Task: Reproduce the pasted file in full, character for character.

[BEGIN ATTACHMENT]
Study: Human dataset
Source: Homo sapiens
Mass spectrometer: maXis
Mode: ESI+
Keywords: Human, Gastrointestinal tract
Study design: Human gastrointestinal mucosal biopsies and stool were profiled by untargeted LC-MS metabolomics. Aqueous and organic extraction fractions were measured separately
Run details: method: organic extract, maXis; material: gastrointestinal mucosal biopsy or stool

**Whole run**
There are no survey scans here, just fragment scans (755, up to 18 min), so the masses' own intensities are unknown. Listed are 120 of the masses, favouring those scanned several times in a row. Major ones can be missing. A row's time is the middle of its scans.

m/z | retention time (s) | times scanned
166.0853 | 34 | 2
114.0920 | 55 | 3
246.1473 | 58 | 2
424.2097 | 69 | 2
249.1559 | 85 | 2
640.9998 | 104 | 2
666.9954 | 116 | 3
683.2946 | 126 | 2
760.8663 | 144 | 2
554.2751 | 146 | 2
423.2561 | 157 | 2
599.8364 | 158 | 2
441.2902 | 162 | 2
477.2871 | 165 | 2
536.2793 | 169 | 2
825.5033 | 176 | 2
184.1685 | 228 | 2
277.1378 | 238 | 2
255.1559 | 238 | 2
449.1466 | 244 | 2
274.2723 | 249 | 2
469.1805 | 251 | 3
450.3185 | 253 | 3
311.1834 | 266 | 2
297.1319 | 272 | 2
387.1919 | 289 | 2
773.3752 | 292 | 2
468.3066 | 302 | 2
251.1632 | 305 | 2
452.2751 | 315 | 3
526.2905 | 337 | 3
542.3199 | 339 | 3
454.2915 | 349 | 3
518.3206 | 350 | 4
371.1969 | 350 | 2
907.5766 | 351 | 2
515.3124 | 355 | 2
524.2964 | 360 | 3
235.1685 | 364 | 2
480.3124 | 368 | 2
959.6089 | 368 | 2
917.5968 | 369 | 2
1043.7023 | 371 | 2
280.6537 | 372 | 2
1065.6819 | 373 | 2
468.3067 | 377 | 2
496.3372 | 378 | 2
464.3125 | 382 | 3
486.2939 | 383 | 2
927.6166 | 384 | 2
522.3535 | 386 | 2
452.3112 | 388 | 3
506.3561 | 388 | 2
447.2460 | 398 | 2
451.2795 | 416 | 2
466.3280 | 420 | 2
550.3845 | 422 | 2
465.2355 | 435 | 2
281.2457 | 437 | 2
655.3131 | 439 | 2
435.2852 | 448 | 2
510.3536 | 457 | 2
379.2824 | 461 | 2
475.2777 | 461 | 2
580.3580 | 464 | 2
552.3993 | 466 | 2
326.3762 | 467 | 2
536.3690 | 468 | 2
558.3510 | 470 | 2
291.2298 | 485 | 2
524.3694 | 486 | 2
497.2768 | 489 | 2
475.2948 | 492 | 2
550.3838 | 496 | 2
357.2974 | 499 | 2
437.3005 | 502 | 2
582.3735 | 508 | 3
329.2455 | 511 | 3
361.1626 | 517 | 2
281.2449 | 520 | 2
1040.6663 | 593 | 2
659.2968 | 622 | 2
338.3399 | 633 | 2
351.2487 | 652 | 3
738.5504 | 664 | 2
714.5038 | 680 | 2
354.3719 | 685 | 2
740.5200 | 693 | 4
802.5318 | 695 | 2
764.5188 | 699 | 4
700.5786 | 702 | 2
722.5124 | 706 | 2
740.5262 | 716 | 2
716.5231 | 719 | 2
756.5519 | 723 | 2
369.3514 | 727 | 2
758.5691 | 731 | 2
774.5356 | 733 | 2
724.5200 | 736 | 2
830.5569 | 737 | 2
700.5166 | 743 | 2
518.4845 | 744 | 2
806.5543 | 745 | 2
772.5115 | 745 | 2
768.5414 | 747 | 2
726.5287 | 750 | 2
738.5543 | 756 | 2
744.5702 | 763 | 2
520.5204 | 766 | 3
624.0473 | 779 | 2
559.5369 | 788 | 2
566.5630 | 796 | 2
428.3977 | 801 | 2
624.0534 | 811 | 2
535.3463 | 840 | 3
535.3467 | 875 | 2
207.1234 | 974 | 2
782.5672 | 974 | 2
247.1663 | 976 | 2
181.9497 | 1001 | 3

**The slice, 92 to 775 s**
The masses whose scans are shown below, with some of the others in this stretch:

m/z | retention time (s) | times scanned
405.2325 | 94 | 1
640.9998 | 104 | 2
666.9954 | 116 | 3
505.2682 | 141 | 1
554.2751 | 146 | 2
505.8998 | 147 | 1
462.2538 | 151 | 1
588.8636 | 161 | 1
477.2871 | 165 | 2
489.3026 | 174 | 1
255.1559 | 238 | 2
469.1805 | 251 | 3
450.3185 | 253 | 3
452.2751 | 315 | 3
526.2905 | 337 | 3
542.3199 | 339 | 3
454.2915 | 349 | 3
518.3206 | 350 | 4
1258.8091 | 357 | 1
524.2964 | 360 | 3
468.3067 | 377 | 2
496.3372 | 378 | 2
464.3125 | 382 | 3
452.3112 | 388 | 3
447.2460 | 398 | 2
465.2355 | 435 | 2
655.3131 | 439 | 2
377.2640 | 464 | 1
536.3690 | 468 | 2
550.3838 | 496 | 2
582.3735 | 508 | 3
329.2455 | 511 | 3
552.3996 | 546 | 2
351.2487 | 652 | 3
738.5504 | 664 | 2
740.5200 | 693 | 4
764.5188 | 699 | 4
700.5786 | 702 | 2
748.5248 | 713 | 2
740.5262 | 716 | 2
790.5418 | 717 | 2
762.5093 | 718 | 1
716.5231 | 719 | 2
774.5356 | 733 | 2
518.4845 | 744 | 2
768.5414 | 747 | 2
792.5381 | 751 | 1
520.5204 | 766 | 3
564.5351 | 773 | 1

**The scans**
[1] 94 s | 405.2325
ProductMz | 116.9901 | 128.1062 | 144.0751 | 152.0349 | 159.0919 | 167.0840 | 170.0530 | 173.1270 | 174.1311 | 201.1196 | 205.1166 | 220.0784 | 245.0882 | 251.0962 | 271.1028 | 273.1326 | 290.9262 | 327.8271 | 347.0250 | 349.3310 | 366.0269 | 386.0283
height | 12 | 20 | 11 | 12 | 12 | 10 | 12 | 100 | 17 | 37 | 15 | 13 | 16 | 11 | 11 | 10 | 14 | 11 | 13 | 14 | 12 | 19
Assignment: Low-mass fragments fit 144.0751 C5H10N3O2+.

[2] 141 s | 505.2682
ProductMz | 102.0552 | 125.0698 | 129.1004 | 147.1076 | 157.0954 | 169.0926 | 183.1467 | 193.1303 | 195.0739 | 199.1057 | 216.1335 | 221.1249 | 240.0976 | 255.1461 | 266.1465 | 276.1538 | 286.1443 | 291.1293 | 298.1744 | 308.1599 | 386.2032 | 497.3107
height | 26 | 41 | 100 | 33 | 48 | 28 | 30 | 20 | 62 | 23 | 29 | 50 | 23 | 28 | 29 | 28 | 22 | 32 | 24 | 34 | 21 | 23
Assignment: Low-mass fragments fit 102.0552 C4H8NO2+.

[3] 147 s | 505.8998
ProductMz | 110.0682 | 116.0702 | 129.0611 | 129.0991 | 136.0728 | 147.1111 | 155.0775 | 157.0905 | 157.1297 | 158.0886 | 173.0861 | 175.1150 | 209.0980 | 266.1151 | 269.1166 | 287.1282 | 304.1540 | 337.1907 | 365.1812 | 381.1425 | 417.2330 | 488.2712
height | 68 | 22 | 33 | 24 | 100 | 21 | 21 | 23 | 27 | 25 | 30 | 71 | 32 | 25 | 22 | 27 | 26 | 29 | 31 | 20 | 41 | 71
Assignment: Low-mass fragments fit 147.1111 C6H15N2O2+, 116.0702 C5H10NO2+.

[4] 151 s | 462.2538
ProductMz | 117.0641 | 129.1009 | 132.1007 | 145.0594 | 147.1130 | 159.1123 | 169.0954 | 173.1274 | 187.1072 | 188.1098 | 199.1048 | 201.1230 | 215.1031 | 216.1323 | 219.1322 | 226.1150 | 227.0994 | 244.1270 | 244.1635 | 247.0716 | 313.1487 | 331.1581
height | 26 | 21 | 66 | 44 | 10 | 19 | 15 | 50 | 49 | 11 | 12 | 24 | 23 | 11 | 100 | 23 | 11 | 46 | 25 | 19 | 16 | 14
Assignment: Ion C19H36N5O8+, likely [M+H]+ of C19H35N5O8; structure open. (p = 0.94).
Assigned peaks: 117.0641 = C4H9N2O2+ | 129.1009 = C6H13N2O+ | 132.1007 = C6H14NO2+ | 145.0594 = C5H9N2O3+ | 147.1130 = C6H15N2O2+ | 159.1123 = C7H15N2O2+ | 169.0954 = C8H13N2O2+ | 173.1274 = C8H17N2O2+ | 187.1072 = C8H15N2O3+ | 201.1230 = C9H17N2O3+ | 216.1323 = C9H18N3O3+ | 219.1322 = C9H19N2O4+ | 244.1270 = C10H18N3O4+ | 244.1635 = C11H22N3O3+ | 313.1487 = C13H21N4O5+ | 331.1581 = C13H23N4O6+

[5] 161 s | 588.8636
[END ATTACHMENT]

Study: Human dataset
Source: Homo sapiens
Mass spectrometer: maXis
Mode: ESI+
Keywords: Human, Gastrointestinal tract
Study design: Human gastrointestinal mucosal biopsies and stool were profiled by untargeted LC-MS metabolomics. Aqueous and organic extraction fractions were measured separately
Run details: method: organic extract, maXis; material: gastrointestinal mucosal biopsy or stool

**Whole run**
There are no survey scans here, just fragment scans (755, up to 18 min), so the masses' own intensities are unknown. Listed are 120 of the masses, favouring those scanned several times in a row. Major ones can be missing. A row's time is the middle of its scans.

m/z | retention time (s) | times scanned
166.0853 | 34 | 2
114.0920 | 55 | 3
246.1473 | 58 | 2
424.2097 | 69 | 2
249.1559 | 85 | 2
640.9998 | 104 | 2
666.9954 | 116 | 3
683.2946 | 126 | 2
760.8663 | 144 | 2
554.2751 | 146 | 2
423.2561 | 157 | 2
599.8364 | 158 | 2
441.2902 | 162 | 2
477.2871 | 165 | 2
536.2793 | 169 | 2
825.5033 | 176 | 2
184.1685 | 228 | 2
277.1378 | 238 | 2
255.1559 | 238 | 2
449.1466 | 244 | 2
274.2723 | 249 | 2
469.1805 | 251 | 3
450.3185 | 253 | 3
311.1834 | 266 | 2
297.1319 | 272 | 2
387.1919 | 289 | 2
773.3752 | 292 | 2
468.3066 | 302 | 2
251.1632 | 305 | 2
452.2751 | 315 | 3
526.2905 | 337 | 3
542.3199 | 339 | 3
454.2915 | 349 | 3
518.3206 | 350 | 4
371.1969 | 350 | 2
907.5766 | 351 | 2
515.3124 | 355 | 2
524.2964 | 360 | 3
235.1685 | 364 | 2
480.3124 | 368 | 2
959.6089 | 368 | 2
917.5968 | 369 | 2
1043.7023 | 371 | 2
280.6537 | 372 | 2
1065.6819 | 373 | 2
468.3067 | 377 | 2
496.3372 | 378 | 2
464.3125 | 382 | 3
486.2939 | 383 | 2
927.6166 | 384 | 2
522.3535 | 386 | 2
452.3112 | 388 | 3
506.3561 | 388 | 2
447.2460 | 398 | 2
451.2795 | 416 | 2
466.3280 | 420 | 2
550.3845 | 422 | 2
465.2355 | 435 | 2
281.2457 | 437 | 2
655.3131 | 439 | 2
435.2852 | 448 | 2
510.3536 | 457 | 2
379.2824 | 461 | 2
475.2777 | 461 | 2
580.3580 | 464 | 2
552.3993 | 466 | 2
326.3762 | 467 | 2
536.3690 | 468 | 2
558.3510 | 470 | 2
291.2298 | 485 | 2
524.3694 | 486 | 2
497.2768 | 489 | 2
475.2948 | 492 | 2
550.3838 | 496 | 2
357.2974 | 499 | 2
437.3005 | 502 | 2
582.3735 | 508 | 3
329.2455 | 511 | 3
361.1626 | 517 | 2
281.2449 | 520 | 2
1040.6663 | 593 | 2
659.2968 | 622 | 2
338.3399 | 633 | 2
351.2487 | 652 | 3
738.5504 | 664 | 2
714.5038 | 680 | 2
354.3719 | 685 | 2
740.5200 | 693 | 4
802.5318 | 695 | 2
764.5188 | 699 | 4
700.5786 | 702 | 2
722.5124 | 706 | 2
740.5262 | 716 | 2
716.5231 | 719 | 2
756.5519 | 723 | 2
369.3514 | 727 | 2
758.5691 | 731 | 2
774.5356 | 733 | 2
724.5200 | 736 | 2
830.5569 | 737 | 2
700.5166 | 743 | 2
518.4845 | 744 | 2
806.5543 | 745 | 2
772.5115 | 745 | 2
768.5414 | 747 | 2
726.5287 | 750 | 2
738.5543 | 756 | 2
744.5702 | 763 | 2
520.5204 | 766 | 3
624.0473 | 779 | 2
559.5369 | 788 | 2
566.5630 | 796 | 2
428.3977 | 801 | 2
624.0534 | 811 | 2
535.3463 | 840 | 3
535.3467 | 875 | 2
207.1234 | 974 | 2
782.5672 | 974 | 2
247.1663 | 976 | 2
181.9497 | 1001 | 3

**The slice, 92 to 775 s**
The masses whose scans are shown below, with some of the others in this stretch:

m/z | retention time (s) | times scanned
405.2325 | 94 | 1
640.9998 | 104 | 2
666.9954 | 116 | 3
505.2682 | 141 | 1
554.2751 | 146 | 2
505.8998 | 147 | 1
462.2538 | 151 | 1
588.8636 | 161 | 1
477.2871 | 165 | 2
489.3026 | 174 | 1
255.1559 | 238 | 2
469.1805 | 251 | 3
450.3185 | 253 | 3
452.2751 | 315 | 3
526.2905 | 337 | 3
542.3199 | 339 | 3
454.2915 | 349 | 3
518.3206 | 350 | 4
1258.8091 | 357 | 1
524.2964 | 360 | 3
468.3067 | 377 | 2
496.3372 | 378 | 2
464.3125 | 382 | 3
452.3112 | 388 | 3
447.2460 | 398 | 2
465.2355 | 435 | 2
655.3131 | 439 | 2
377.2640 | 464 | 1
536.3690 | 468 | 2
550.3838 | 496 | 2
582.3735 | 508 | 3
329.2455 | 511 | 3
552.3996 | 546 | 2
351.2487 | 652 | 3
738.5504 | 664 | 2
740.5200 | 693 | 4
764.5188 | 699 | 4
700.5786 | 702 | 2
748.5248 | 713 | 2
740.5262 | 716 | 2
790.5418 | 717 | 2
762.5093 | 718 | 1
716.5231 | 719 | 2
774.5356 | 733 | 2
518.4845 | 744 | 2
768.5414 | 747 | 2
792.5381 | 751 | 1
520.5204 | 766 | 3
564.5351 | 773 | 1

**The scans**
[1] 94 s | 405.2325
ProductMz | 116.9901 | 128.1062 | 144.0751 | 152.0349 | 159.0919 | 167.0840 | 170.0530 | 173.1270 | 174.1311 | 201.1196 | 205.1166 | 220.0784 | 245.0882 | 251.0962 | 271.1028 | 273.1326 | 290.9262 | 327.8271 | 347.0250 | 349.3310 | 366.0269 | 386.0283
height | 12 | 20 | 11 | 12 | 12 | 10 | 12 | 100 | 17 | 37 | 15 | 13 | 16 | 11 | 11 | 10 | 14 | 11 | 13 | 14 | 12 | 19
Assignment: Low-mass fragments fit 144.0751 C5H10N3O2+.

[2] 141 s | 505.2682
ProductMz | 102.0552 | 125.0698 | 129.1004 | 147.1076 | 157.0954 | 169.0926 | 183.1467 | 193.1303 | 195.0739 | 199.1057 | 216.1335 | 221.1249 | 240.0976 | 255.1461 | 266.1465 | 276.1538 | 286.1443 | 291.1293 | 298.1744 | 308.1599 | 386.2032 | 497.3107
height | 26 | 41 | 100 | 33 | 48 | 28 | 30 | 20 | 62 | 23 | 29 | 50 | 23 | 28 | 29 | 28 | 22 | 32 | 24 | 34 | 21 | 23
Assignment: Low-mass fragments fit 102.0552 C4H8NO2+.

[3] 147 s | 505.8998
ProductMz | 110.0682 | 116.0702 | 129.0611 | 129.0991 | 136.0728 | 147.1111 | 155.0775 | 157.0905 | 157.1297 | 158.0886 | 173.0861 | 175.1150 | 209.0980 | 266.1151 | 269.1166 | 287.1282 | 304.1540 | 337.1907 | 365.1812 | 381.1425 | 417.2330 | 488.2712
height | 68 | 22 | 33 | 24 | 100 | 21 | 21 | 23 | 27 | 25 | 30 | 71 | 32 | 25 | 22 | 27 | 26 | 29 | 31 | 20 | 41 | 71
Assignment: Low-mass fragments fit 147.1111 C6H15N2O2+, 116.0702 C5H10NO2+.

[4] 151 s | 462.2538
ProductMz | 117.0641 | 129.1009 | 132.1007 | 145.0594 | 147.1130 | 159.1123 | 169.0954 | 173.1274 | 187.1072 | 188.1098 | 199.1048 | 201.1230 | 215.1031 | 216.1323 | 219.1322 | 226.1150 | 227.0994 | 244.1270 | 244.1635 | 247.0716 | 313.1487 | 331.1581
height | 26 | 21 | 66 | 44 | 10 | 19 | 15 | 50 | 49 | 11 | 12 | 24 | 23 | 11 | 100 | 23 | 11 | 46 | 25 | 19 | 16 | 14
Assignment: Ion C19H36N5O8+, likely [M+H]+ of C19H35N5O8; structure open. (p = 0.94).
Assigned peaks: 117.0641 = C4H9N2O2+ | 129.1009 = C6H13N2O+ | 132.1007 = C6H14NO2+ | 145.0594 = C5H9N2O3+ | 147.1130 = C6H15N2O2+ | 159.1123 = C7H15N2O2+ | 169.0954 = C8H13N2O2+ | 173.1274 = C8H17N2O2+ | 187.1072 = C8H15N2O3+ | 201.1230 = C9H17N2O3+ | 216.1323 = C9H18N3O3+ | 219.1322 = C9H19N2O4+ | 244.1270 = C10H18N3O4+ | 244.1635 = C11H22N3O3+ | 313.1487 = C13H21N4O5+ | 331.1581 = C13H23N4O6+

[5] 161 s | 588.8636